However, it wasn’t until I began reading about Fahrenheit 9/11‘s popularity in Canada that I began to scour the web for some sort of freely available Canadian box-office report. After that, I kept tabs on the weekly top tens for that year at this other site — and now I’m going to do the same here. The totals for all the films that made the Canadian top tens in 2005 will be updated here.

FWIW, a few broad patterns have presented themselves already. Films with an African-American or “urban” angle tend not to do quite so well in Canada, while films with a British or Asian angle will do better here than in the States.

Some of the most glaring examples of this have occurred in just the past few weeks: On the one hand, Diary of a Mad Black Woman opened at #1 in “North America” four weekends ago, but — despite being distributed by a Canadian-owned company! — it was not released in Canada at all until last Friday, and it still failed to make a single appearance in our top ten. On the other hand, Bride and Prejudice — a Bollywood riff on an English novel — has been in the Canadian top ten for the past four weekends, yet it has never been higher than #15 in “North America”. (An even more glaring example would be the martial arts film Ong-Bak: Muay Thai Warrior, which opened at #4 in Canada over a month ago but has never been higher than #17 in “North America”.)

So, without further ado, here are the figures for the past weekend, arranged from those that owe the highest percentage of their take to the Canadian box office to those that owe the lowest.

Bride and Prejudice — CDN $1,306,771 — N.AM $4,812,473 — 27.2%
Hostage — CDN $2,417,521 — N.AM $19,503,139 — 12.4%

Million Dollar Baby — CDN $9,075,366 — N.AM $89,943,692 — 10.0%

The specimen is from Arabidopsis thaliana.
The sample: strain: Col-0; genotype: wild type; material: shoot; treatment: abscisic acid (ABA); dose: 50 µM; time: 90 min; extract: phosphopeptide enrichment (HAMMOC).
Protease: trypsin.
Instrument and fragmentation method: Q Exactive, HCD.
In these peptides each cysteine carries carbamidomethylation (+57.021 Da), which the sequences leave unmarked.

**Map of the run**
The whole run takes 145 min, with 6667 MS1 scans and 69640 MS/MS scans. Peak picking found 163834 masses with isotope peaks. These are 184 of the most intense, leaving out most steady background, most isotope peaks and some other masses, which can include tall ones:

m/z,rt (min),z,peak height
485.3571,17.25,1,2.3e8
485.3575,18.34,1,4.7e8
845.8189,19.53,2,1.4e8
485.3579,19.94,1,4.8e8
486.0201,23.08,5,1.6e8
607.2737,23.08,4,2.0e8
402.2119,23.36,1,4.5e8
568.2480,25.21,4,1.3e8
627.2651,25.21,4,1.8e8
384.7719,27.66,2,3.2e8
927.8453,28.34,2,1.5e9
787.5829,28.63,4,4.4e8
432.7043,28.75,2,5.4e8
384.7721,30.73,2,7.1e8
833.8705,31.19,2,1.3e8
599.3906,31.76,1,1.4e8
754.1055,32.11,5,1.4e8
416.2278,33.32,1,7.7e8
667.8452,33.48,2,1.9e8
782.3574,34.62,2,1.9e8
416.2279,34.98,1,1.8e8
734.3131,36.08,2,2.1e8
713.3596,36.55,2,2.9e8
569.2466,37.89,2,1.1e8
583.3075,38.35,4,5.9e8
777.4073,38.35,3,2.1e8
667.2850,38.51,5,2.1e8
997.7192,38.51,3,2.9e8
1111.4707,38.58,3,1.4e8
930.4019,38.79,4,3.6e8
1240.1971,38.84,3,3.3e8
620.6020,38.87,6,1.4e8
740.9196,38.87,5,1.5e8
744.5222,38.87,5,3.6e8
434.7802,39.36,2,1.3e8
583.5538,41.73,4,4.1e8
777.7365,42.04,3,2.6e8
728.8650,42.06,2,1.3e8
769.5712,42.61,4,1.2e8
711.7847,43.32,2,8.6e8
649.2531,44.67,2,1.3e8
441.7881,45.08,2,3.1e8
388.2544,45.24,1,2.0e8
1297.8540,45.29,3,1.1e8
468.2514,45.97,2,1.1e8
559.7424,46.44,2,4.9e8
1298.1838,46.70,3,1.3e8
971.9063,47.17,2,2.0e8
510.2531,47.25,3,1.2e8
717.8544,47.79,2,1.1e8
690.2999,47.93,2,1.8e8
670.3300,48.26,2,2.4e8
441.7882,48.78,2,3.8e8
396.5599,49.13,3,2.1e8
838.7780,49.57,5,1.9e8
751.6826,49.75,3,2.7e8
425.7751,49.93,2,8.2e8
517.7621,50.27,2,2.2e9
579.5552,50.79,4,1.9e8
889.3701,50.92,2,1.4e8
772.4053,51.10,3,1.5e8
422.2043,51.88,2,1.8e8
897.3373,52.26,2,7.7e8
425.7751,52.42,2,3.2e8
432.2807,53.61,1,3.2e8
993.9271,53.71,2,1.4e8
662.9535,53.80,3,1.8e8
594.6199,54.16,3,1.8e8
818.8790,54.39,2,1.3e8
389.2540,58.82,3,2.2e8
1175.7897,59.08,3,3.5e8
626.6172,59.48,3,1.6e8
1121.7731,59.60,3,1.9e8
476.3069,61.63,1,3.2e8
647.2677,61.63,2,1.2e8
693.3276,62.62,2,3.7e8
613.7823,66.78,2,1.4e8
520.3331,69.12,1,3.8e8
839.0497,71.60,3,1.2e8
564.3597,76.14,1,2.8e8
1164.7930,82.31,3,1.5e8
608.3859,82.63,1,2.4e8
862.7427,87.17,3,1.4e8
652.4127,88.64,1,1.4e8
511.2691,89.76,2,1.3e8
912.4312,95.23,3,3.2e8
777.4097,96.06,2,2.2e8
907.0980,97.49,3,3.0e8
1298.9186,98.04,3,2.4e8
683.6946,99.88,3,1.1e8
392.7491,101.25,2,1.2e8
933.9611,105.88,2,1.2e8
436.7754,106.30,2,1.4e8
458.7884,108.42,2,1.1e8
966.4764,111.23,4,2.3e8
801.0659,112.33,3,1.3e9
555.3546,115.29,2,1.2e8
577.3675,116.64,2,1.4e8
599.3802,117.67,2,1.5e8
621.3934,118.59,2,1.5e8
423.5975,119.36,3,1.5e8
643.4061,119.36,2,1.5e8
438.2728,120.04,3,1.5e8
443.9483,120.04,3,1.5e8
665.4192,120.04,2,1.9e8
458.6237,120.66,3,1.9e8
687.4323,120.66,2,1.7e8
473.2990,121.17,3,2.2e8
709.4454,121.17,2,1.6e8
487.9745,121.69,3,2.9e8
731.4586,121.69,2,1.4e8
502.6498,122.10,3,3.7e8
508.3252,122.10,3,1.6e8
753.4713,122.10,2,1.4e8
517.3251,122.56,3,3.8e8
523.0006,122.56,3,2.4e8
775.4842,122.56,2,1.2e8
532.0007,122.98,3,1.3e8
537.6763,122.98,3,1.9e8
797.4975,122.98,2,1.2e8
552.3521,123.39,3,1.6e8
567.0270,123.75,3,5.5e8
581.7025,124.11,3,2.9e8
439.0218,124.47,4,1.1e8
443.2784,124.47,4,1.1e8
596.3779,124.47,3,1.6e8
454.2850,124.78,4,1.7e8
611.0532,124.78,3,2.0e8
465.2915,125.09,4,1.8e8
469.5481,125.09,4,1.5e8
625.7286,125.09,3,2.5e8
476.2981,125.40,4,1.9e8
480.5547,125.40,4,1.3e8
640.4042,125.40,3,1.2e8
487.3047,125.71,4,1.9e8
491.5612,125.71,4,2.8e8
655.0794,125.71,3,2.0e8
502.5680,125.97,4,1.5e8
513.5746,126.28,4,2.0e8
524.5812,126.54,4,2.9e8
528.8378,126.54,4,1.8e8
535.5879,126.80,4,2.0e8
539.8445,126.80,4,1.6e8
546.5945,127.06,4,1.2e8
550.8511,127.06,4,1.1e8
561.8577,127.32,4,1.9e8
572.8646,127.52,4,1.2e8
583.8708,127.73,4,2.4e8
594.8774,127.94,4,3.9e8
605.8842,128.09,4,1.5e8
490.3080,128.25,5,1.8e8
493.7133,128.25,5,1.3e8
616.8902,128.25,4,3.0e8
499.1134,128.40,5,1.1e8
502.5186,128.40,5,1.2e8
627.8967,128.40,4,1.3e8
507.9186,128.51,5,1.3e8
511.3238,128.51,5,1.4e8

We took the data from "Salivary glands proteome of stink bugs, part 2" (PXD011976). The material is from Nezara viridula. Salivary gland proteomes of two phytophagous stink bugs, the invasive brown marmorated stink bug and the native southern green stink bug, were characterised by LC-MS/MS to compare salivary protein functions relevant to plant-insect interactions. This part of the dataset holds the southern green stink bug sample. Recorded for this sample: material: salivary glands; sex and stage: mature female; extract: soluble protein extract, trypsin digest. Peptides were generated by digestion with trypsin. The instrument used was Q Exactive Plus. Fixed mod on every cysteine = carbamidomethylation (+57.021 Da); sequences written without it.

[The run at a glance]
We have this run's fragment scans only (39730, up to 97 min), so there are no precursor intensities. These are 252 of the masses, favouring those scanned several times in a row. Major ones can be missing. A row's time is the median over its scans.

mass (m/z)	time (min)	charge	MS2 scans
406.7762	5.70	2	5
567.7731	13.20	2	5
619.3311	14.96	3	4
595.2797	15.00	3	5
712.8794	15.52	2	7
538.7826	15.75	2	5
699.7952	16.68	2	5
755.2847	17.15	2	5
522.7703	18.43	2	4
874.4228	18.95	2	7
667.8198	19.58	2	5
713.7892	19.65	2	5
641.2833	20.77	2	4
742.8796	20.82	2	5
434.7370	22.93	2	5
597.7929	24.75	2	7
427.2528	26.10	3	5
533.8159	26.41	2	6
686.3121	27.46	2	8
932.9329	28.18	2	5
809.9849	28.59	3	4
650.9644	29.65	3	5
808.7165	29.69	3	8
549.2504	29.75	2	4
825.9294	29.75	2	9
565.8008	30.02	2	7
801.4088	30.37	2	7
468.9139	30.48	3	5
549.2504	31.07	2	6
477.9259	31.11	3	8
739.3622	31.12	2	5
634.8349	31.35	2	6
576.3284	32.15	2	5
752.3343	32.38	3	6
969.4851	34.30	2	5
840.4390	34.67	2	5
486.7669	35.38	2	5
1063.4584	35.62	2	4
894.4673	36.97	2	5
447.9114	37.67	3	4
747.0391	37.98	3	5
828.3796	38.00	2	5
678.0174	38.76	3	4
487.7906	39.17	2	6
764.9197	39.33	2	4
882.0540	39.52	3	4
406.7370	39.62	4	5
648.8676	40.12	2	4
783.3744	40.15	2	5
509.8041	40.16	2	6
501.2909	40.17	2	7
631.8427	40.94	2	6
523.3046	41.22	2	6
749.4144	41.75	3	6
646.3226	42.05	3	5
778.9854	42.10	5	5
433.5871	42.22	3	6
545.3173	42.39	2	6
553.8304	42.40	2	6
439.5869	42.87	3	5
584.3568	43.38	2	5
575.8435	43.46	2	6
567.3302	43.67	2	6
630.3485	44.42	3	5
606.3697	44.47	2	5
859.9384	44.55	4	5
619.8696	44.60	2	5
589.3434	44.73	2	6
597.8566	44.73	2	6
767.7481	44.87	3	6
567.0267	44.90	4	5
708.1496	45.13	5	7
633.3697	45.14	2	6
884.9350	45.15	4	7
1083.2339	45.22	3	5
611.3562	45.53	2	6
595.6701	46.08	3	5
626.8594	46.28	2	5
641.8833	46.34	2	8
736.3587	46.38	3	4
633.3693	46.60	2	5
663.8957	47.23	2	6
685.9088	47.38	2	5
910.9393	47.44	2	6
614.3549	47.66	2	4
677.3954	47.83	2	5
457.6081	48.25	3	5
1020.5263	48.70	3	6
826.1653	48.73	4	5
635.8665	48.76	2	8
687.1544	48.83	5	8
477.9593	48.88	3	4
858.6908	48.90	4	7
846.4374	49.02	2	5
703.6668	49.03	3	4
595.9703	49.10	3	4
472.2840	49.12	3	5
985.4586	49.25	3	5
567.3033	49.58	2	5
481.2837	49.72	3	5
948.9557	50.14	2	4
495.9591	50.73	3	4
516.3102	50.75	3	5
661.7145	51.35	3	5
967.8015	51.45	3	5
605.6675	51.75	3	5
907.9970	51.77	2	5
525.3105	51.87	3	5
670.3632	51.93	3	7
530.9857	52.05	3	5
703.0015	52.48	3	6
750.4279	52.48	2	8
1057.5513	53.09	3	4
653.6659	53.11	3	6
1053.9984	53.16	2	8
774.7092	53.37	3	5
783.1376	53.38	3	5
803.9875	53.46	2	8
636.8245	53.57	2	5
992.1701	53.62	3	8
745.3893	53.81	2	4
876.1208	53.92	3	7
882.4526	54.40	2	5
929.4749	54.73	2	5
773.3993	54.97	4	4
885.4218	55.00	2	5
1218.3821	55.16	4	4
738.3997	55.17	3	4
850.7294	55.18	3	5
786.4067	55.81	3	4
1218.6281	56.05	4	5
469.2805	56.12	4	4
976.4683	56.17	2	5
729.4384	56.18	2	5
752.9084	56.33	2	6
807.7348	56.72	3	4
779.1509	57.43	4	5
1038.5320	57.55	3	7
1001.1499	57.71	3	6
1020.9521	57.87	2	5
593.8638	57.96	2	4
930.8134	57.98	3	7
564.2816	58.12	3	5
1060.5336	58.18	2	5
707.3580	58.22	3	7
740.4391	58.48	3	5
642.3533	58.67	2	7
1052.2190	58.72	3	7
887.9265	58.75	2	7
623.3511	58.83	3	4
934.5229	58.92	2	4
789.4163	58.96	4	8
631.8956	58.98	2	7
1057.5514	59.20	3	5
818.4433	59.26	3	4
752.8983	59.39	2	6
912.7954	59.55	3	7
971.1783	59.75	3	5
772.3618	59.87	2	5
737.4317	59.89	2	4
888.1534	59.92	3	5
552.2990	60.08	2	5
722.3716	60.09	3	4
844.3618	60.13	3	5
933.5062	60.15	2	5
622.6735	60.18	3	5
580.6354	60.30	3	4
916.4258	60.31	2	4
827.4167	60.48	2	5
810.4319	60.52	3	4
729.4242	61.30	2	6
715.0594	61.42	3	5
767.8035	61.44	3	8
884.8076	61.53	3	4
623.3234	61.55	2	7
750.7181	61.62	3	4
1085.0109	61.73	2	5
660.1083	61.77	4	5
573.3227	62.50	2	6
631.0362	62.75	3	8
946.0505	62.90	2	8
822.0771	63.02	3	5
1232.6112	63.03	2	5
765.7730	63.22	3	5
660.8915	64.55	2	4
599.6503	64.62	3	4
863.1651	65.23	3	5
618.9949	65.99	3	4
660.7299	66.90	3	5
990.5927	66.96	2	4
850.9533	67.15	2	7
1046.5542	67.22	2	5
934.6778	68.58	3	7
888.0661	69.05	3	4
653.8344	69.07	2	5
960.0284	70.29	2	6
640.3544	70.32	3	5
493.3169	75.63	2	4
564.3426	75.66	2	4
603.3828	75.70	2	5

Constantine — CDN $7,018,363 — N.AM $70,382,151 — 9.9%
Hitch — CDN $14,946,875 — N.AM $159,325,368 — 9.4%
Be Cool — CDN $4,350,260 — N.AM $47,275,015 — 9.2%
Ice Princess — CDN $592,094 — N.AM $6,807,471 — 8.7%

Robots — CDN $5,408,455 — N.AM $66,067,739 — 8.2%
The Pacifier — CDN $5,328,603 — N.AM $72,270,940 — 7.4%
The Ring Two — CDN $2,338,706 — N.AM $35,065,237 — 6.7%

A couple of discrepancies: Bride and Prejudice was #10 on the Canadian chart (it was #15 in North America as a whole), while Diary of a Mad Black Woman was #9 on the North American chart.

Steyn on Sondheim

Political punditry aside, one of the reasons I like Mark Steyn so much is that he is one of the funnier and more entertaining columnists around, and, unusually for a right-wing kind of guy, his sense of humour is deeply influenced by his love of show tunes. P.J. O’Rourke may be up-to-date on the latest pop-culture fads, and Dennis Miller may love to flaunt his encyclopedic knowledge of every trivial thing under the sun, but Steyn has a uniquely passionate and historically-engaged awareness of his chosen artform, so when he drops a line from a Broadway musical into one of his political pieces, he’s not (just) being glib — he is speaking a vocabulary that he knows and loves; he is speaking about subjects that matter to him in a vocabulary that matters to him. (Y’know, kind of like how I bring movies into every conversation.)

All that intro just to say that today, in honour of Stephen Sondheim’s 75th birthday, Steyn has posted an excerpt from his book Broadway Babies Say Goodnight on Sondheim’s unusual career path, from the major artistic and commercial successes of West Side Story and Gypsy to the comparative, and almost intentional, flops of Assassins and Passion.